Canonical LED Power Consumption

It's been observed on multiple occasions that the actual measured power consumption from various strip- and strand-type LEDs (such as the LPD8806 and WS2801 "pixels") doesn't match the figures given in the datasheet -- it usually turns out to be a bit less. This is true. There are a few reasons for that, which I'll try to explain:

The first factor is simply "fudge" in the datasheet numbers. This isn't really meant to deceive, but is more about giving conservative, worst-case values so that nobody can rightfully complain that their lighting is drawing more power than the manufacturer promised. Let's call it the cover-your-butt factor. There's a certain amount of manufacturing variance in every component (e.g. 5% resistors), and rounding up to a figure like 60 mA for a pixel makes sure that every case is represented...it's also simpler in print and for doing mental estimations for many-pixeled installations.

Second is the resistance of the wire joining the LEDs. The longer the wire, the greater the resistance...which, by Ohm's law, is inversely proportional to current. If you apply power to a single end of a long run of LEDs, those toward the opposite end get progressively dimmer as they're starved of current. If you measure 1 and 2 meter lengths powered in this manner, you'll see that the numbers don't add up -- the 2 meter strand is using less than 2x the current, because of this resistance. This is why I always strongly recommend power taps every meter for the strip-type LEDs, and every 25 pixels for the strand type.

Third, the datasheet numbers represent the maximum case -- for an RGB LED, that's white at 100% full intensity. But on average you'll probably be running them much less than this. For a game of "snake" on an LED matrix, you might have fewer than 10% of the pixels actually lit...or if displaying animation, like the rainbow swirl from the LED belt kit, most of the LEDs are at an intermediate brightness level, they're not all going full blast all the time. The relationship is pretty much linear, or close enough...an LED PWMing at a 50% duty cycle will use about 50% the power of a fully-lit one.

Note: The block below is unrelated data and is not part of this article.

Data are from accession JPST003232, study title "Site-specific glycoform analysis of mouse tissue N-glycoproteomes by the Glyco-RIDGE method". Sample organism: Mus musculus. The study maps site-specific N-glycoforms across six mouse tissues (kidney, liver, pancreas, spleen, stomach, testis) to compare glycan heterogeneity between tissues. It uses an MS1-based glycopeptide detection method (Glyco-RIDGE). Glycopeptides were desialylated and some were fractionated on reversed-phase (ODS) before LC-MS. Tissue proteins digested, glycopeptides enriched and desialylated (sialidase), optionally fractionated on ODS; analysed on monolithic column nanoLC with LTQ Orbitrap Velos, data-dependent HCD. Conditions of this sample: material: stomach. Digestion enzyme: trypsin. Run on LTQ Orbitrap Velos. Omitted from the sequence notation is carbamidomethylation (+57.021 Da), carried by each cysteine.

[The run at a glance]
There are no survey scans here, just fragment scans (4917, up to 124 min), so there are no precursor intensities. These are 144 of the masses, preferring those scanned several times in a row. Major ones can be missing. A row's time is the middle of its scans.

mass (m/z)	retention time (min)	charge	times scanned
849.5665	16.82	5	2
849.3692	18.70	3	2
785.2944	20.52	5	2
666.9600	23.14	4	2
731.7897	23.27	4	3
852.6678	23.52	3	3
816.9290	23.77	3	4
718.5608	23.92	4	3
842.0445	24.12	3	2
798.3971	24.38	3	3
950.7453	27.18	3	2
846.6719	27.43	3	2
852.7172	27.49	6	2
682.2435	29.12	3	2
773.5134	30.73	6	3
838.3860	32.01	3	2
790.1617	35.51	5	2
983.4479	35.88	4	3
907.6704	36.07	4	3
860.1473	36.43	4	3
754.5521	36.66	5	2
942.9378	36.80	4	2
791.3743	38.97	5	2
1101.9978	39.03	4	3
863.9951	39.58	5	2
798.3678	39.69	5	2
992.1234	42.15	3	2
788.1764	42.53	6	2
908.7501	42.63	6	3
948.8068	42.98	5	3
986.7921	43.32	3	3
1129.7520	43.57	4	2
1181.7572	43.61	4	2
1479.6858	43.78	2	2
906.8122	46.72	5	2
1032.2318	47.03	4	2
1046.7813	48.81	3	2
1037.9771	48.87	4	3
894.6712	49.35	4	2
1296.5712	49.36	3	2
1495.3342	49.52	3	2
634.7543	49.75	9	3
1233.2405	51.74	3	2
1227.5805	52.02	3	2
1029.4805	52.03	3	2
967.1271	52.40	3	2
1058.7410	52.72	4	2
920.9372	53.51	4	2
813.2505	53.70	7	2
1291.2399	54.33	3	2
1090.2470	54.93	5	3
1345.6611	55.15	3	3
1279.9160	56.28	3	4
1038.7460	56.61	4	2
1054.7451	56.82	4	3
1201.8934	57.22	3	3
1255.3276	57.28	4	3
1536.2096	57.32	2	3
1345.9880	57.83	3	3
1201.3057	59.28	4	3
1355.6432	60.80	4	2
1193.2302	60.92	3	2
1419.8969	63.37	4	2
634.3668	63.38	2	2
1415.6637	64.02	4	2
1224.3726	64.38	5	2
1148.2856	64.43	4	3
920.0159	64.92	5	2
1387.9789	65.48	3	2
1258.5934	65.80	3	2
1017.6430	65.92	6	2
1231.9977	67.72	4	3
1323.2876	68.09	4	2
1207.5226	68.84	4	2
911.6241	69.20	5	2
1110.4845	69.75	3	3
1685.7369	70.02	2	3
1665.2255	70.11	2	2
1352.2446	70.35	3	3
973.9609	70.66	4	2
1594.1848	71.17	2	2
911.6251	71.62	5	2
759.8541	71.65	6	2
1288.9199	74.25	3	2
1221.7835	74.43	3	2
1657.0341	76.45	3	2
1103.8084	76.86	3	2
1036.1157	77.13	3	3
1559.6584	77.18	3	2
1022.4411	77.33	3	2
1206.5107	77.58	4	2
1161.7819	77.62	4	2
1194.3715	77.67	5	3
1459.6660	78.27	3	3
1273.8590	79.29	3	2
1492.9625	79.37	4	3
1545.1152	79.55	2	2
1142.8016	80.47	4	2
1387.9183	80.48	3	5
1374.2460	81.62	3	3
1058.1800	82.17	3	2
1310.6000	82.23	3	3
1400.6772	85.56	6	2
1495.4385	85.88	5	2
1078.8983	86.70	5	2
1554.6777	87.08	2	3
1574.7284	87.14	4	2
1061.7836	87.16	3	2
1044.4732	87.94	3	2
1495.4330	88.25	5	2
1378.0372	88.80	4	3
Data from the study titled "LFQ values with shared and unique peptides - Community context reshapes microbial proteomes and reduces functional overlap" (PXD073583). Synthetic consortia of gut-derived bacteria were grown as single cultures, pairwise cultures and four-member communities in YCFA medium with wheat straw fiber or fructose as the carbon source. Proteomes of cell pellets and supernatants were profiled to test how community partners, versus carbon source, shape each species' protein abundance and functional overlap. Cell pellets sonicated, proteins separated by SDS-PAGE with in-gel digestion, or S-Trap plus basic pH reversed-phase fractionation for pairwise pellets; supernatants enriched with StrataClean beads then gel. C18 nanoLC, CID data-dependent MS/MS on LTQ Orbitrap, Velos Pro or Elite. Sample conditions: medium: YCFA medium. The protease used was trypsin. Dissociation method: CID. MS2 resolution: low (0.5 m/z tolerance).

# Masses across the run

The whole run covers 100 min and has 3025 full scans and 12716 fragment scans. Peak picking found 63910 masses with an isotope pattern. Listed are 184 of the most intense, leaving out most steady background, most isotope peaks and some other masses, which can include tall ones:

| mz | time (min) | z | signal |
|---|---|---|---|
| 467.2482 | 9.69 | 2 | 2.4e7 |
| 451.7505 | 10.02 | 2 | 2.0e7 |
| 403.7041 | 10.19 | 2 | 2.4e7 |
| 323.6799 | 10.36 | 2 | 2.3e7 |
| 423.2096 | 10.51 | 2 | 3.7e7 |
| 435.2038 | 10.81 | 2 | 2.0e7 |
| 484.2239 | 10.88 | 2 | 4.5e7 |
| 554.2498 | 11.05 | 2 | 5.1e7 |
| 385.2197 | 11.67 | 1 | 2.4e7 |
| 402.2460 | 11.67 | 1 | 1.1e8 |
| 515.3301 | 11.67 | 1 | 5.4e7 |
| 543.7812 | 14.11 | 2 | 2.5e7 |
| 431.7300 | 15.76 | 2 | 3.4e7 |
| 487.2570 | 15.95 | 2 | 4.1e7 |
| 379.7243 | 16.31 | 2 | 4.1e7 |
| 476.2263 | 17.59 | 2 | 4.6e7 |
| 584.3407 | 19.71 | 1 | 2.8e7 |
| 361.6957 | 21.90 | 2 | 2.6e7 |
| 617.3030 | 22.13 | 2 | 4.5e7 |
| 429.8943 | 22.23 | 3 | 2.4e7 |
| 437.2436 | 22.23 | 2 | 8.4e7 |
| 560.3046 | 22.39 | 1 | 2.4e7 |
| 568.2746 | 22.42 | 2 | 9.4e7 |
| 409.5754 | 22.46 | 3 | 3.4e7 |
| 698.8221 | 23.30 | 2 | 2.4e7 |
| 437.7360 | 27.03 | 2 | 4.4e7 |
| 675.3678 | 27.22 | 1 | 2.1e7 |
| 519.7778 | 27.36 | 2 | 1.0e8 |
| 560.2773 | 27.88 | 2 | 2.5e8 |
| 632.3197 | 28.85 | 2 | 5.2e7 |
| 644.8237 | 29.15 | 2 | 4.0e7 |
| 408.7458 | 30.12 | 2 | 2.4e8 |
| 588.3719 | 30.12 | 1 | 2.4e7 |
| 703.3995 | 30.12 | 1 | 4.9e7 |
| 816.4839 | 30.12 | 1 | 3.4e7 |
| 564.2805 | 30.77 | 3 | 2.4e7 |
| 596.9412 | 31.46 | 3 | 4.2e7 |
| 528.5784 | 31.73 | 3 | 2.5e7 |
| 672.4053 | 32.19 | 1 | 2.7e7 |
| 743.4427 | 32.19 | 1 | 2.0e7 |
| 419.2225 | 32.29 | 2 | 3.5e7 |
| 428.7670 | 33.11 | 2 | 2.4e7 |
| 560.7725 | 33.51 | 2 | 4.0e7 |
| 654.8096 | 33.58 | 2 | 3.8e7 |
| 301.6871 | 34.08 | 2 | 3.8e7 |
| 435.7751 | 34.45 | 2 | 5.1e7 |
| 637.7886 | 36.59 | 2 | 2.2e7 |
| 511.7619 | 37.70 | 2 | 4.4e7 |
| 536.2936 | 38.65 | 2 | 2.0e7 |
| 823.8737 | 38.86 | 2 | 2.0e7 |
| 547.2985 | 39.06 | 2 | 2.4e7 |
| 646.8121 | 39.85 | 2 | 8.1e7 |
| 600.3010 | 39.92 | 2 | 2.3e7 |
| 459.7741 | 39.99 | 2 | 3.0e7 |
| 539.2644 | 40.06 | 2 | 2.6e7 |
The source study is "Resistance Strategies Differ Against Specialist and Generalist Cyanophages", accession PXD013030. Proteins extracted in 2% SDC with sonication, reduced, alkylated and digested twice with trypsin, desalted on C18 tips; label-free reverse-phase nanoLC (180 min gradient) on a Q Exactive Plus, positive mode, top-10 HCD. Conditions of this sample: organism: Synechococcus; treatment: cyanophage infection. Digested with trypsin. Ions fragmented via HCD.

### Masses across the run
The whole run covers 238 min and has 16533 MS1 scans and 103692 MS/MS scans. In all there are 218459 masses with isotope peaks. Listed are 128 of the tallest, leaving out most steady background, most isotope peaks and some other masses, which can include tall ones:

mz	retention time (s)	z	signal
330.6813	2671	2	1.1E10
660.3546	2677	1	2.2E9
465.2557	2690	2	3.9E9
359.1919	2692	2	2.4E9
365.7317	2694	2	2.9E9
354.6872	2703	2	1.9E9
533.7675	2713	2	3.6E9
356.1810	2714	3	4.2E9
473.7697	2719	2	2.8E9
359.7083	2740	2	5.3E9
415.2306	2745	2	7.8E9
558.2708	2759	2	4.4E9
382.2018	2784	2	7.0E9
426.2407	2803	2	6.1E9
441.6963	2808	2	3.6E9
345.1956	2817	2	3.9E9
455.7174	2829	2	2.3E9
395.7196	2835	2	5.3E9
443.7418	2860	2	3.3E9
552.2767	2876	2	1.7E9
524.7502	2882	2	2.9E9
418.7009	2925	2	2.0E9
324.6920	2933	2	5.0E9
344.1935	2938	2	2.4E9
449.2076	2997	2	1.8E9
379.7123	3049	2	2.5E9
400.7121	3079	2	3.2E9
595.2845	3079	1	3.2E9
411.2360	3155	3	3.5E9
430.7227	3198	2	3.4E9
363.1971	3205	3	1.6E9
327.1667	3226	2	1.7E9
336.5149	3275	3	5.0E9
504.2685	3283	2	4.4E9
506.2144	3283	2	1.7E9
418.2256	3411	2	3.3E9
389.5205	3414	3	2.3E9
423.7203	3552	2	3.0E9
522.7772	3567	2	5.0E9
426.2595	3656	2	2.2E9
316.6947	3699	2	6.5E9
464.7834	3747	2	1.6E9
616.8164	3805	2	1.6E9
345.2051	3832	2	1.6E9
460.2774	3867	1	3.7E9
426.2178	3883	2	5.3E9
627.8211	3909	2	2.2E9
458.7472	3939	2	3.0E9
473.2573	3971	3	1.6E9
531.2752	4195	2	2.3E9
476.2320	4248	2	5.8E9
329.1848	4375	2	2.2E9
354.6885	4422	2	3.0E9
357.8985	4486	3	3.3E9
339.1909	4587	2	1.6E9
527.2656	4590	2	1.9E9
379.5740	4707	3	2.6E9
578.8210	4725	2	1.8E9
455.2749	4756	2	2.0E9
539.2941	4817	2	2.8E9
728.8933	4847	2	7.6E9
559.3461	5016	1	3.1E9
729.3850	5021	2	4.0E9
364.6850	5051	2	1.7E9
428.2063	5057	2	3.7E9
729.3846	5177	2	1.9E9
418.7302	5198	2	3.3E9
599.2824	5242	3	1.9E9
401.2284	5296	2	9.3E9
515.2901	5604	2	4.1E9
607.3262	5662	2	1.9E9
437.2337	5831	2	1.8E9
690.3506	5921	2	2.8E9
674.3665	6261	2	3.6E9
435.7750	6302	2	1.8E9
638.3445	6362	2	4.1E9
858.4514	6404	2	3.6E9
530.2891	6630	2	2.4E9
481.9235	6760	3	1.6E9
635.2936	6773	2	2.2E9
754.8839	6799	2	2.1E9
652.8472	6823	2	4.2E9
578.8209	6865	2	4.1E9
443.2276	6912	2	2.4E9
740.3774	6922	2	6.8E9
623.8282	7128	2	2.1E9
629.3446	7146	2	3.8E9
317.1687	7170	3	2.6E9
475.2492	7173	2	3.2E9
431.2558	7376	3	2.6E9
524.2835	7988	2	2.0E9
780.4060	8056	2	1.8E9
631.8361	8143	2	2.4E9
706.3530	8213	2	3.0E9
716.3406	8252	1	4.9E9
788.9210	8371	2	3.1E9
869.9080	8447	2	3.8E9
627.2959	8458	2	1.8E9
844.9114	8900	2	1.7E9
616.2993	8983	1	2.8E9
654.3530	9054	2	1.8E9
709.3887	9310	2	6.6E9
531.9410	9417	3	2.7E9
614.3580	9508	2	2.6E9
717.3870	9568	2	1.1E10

Finally, a phenomenon I can only describe as "mojo," wherein the power draw of a color pixel is slightly less than the expected sum of the components (even after factoring out the power use of the driver chip). For example, measuring current for 100% red and 100% blue, then for 100% red+blue (magenta)...the latter comes out slightly less. Why? I couldn't tell you, but it's there. This is more pronounced when a strand is inadequately powered.

Measured figures:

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`WS2801 PixelsA = 50 pixels, powered from one end (average taken from 2 separate strands)B = 50 pixels, powered from both ends (2 strand average again)Configuration              A     B-----------------------  ----  ----Off (driver chips only)    33    33 mA @ 5VDC100% R                    947   948100% G                    943   944100% B                    944   946R + G                    1804  1861G + B                    1788  1858R + B                    1820  1863R+G+B                    2342  2778`

A couple of observations: notice the higher consumption on strand "B," the one powered from both ends. This is a good thing, it means more pixels are running at their intended full color. Note also that the "mojo" problem goes away when the strand is fully powered (B). Moral of the story? 25 pixels to a power tap...it's not just a good idea, it's...well, okay, it is just a good idea!